When parents have managed to accumulate significant savings for college education, either in a formal college savings plan like a 529 Plan or simply in a savings account that both parents know is intended to fund a child’s education, there are additional concerns to address when those parents decide to divorce. In Pennsylvania, many of these college savings accounts are in fact considered marital assets and would be subject to equitable division. At equitable distribution, there are several options with regarding to dividing the assets. If one parent retains the college savings plan to use for the children’s education, the fear is that this asset that is not being used for the parent personally would be credited against them during equitable distribution. In other words, Mother receives the $25,000 college savings plan to be used for Child, and Father receives a $25,000 retirement account. Mother is effectively short-changed $25,000 dollars. However, dividing the college savings plans between the two parents for use towards funding a child’s education is not necessarily feasible either. Many of these savings plans are highly regulated and have tax penalties and fees for withdrawing or transferring funds.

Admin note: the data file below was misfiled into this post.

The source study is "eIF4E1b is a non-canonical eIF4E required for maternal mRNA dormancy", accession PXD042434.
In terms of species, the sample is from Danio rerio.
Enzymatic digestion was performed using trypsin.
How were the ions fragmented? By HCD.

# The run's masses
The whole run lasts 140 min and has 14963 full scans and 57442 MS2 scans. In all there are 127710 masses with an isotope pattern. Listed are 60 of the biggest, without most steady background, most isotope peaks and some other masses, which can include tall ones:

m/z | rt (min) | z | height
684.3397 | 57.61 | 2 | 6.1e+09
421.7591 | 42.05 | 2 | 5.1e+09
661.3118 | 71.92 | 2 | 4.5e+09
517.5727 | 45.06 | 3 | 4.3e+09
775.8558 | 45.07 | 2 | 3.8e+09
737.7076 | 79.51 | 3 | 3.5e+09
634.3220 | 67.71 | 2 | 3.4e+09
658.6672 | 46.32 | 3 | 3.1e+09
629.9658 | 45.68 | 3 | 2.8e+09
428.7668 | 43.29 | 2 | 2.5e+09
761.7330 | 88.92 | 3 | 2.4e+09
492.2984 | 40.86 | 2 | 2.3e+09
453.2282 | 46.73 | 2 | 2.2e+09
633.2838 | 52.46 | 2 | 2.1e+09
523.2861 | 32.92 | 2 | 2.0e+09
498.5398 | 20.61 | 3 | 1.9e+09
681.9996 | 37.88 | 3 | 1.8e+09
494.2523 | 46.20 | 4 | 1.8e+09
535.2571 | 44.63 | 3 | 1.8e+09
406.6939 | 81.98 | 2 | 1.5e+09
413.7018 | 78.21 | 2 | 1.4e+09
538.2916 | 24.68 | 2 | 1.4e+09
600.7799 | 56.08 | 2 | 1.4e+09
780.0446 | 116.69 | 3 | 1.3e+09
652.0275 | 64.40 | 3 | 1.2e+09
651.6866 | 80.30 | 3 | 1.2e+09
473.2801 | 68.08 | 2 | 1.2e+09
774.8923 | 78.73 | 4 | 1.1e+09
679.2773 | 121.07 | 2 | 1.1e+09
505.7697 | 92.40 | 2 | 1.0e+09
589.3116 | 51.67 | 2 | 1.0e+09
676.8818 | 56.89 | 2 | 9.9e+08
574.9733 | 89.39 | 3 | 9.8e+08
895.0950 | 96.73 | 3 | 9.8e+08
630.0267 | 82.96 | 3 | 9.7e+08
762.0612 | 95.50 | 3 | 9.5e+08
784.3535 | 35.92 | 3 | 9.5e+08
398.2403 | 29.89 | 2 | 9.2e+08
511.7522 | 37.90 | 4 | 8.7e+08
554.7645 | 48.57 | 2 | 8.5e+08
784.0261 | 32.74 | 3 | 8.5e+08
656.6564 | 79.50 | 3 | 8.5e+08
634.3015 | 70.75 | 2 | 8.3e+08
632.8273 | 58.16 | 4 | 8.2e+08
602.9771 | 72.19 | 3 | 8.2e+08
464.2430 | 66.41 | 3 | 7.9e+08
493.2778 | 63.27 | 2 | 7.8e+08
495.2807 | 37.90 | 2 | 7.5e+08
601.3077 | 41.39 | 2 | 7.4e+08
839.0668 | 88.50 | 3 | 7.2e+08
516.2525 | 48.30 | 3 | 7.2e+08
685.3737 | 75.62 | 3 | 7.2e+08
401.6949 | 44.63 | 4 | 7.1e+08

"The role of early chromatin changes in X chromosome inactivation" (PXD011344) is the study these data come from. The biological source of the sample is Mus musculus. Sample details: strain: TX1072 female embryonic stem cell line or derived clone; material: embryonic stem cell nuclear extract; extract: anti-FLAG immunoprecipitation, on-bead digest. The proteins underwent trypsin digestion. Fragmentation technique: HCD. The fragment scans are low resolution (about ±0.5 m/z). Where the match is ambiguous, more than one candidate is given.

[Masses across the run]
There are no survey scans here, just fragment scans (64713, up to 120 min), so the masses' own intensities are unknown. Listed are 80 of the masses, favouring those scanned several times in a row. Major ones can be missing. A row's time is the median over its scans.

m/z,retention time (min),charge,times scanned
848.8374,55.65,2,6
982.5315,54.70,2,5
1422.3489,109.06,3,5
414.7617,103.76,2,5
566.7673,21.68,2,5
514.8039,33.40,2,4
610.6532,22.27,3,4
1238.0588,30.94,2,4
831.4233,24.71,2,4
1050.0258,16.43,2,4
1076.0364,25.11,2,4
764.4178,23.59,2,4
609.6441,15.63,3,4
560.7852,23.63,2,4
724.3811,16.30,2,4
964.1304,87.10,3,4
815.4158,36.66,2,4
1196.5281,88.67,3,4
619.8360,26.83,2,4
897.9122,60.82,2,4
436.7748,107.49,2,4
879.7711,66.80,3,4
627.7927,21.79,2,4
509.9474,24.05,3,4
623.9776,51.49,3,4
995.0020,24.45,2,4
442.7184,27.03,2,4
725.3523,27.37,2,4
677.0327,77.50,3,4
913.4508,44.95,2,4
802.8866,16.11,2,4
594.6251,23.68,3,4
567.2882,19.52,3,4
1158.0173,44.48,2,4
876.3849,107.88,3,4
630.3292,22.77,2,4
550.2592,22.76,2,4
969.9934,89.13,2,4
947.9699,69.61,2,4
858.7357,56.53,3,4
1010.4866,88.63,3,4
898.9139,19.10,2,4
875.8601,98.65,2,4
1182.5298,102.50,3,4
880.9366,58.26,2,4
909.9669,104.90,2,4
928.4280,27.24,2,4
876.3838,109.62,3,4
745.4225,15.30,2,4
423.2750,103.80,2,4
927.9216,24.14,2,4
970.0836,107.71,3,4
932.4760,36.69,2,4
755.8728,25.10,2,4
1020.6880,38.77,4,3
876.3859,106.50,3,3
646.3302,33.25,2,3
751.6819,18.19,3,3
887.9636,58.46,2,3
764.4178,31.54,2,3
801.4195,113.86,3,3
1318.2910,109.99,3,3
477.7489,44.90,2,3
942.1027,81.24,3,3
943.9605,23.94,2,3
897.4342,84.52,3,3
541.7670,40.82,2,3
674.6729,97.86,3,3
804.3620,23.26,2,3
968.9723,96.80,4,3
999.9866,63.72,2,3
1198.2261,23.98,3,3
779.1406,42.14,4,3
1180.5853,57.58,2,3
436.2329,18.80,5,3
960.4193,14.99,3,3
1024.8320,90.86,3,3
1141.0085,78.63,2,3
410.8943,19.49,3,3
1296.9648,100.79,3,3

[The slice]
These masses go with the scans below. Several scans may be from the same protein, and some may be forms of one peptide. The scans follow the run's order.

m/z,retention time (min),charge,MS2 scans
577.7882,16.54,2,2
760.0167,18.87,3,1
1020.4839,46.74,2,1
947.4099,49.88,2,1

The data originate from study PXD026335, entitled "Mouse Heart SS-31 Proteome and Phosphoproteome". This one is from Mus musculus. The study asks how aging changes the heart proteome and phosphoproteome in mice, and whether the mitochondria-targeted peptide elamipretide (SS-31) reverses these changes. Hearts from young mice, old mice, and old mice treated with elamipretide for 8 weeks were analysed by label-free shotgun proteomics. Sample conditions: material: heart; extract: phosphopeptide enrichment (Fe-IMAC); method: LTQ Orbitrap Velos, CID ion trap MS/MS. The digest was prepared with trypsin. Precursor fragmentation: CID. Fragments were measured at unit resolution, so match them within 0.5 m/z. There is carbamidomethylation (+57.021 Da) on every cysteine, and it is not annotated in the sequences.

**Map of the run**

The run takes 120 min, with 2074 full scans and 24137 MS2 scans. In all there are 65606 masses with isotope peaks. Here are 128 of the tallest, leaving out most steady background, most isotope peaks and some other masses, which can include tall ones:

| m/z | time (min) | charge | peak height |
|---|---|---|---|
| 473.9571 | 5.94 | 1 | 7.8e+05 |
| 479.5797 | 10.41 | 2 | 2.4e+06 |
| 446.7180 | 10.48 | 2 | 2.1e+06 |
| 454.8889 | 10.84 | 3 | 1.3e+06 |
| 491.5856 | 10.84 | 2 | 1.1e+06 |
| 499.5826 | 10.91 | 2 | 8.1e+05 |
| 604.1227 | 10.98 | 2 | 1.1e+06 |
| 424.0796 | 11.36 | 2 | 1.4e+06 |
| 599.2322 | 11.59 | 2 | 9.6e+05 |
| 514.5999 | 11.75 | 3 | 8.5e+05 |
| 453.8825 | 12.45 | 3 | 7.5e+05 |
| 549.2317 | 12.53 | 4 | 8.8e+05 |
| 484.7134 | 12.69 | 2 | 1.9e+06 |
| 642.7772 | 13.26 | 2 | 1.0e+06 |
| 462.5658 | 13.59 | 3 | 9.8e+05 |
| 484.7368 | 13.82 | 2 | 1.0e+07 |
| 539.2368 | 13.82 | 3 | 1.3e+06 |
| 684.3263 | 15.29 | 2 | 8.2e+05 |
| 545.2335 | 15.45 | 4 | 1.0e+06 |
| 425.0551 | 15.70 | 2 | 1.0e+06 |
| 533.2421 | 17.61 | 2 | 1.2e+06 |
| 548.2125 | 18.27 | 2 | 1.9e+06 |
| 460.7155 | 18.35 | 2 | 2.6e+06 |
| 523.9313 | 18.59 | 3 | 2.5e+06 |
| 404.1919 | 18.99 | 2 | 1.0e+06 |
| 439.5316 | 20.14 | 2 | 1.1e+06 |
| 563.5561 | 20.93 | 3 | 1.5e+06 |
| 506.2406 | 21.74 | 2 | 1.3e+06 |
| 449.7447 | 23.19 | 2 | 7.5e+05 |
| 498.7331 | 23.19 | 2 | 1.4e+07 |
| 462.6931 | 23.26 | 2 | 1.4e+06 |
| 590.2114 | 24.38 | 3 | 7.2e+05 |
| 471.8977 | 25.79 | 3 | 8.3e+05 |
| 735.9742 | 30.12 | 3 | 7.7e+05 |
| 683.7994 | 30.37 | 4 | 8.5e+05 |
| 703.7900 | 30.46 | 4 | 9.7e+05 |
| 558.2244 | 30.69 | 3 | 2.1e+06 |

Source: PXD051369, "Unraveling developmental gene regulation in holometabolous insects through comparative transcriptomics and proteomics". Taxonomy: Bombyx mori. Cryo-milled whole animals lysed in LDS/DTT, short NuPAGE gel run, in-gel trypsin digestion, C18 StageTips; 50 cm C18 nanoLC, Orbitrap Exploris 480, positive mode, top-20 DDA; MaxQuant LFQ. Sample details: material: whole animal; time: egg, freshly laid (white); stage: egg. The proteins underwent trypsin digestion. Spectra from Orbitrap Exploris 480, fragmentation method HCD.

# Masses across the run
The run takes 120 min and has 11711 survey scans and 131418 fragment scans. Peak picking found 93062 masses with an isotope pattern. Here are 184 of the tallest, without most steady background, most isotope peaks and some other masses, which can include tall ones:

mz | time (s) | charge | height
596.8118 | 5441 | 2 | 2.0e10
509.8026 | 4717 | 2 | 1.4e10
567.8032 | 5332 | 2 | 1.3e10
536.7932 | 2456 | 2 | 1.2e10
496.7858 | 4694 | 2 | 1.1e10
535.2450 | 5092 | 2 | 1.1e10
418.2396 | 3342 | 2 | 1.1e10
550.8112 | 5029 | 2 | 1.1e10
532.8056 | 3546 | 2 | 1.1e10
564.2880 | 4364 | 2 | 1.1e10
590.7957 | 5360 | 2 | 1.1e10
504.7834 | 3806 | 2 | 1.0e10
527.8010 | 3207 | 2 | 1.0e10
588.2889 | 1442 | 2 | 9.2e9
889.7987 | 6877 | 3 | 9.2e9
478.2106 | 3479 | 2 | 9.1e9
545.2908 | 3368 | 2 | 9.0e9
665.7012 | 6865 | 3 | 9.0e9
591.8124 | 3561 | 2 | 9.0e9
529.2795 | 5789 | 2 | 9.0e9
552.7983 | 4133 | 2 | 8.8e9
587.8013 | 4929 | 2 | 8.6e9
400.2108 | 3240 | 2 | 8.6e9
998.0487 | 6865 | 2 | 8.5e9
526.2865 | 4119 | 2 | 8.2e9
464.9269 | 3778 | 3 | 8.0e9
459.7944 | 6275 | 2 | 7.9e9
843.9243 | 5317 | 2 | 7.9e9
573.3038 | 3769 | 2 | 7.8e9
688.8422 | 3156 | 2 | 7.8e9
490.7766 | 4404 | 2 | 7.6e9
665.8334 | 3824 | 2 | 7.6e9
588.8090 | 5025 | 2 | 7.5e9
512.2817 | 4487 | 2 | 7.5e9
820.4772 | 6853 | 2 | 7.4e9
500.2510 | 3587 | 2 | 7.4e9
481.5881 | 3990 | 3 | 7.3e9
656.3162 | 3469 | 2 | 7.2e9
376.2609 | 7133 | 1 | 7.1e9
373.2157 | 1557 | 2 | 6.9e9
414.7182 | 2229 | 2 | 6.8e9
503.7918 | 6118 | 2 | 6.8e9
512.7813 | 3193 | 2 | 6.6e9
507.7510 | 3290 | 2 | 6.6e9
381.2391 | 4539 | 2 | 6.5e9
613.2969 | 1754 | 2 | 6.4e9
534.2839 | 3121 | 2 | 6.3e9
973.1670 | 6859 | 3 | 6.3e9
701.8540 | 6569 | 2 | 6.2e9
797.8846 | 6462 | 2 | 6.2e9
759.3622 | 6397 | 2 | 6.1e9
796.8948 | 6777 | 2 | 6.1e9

Because dividing or transferring the college savings plans can be fraught with problems, some parents retain the college savings plan in joint ownership for use by for the parties for the children’s education. If this route is taken, the parties should be confident that they can work together in the future, and the parties’ lawyers should carefully construct the guidelines for the use of the funds and penalties for mismanaging or misusing the funds.

A divorcing parent must carefully consider with his or her lawyer how the college savings plans should be addressed during equitable distribution. Many parents simply assume that these accounts will simply be left out of the equation. Be prepared that the court could include them in your marital estate.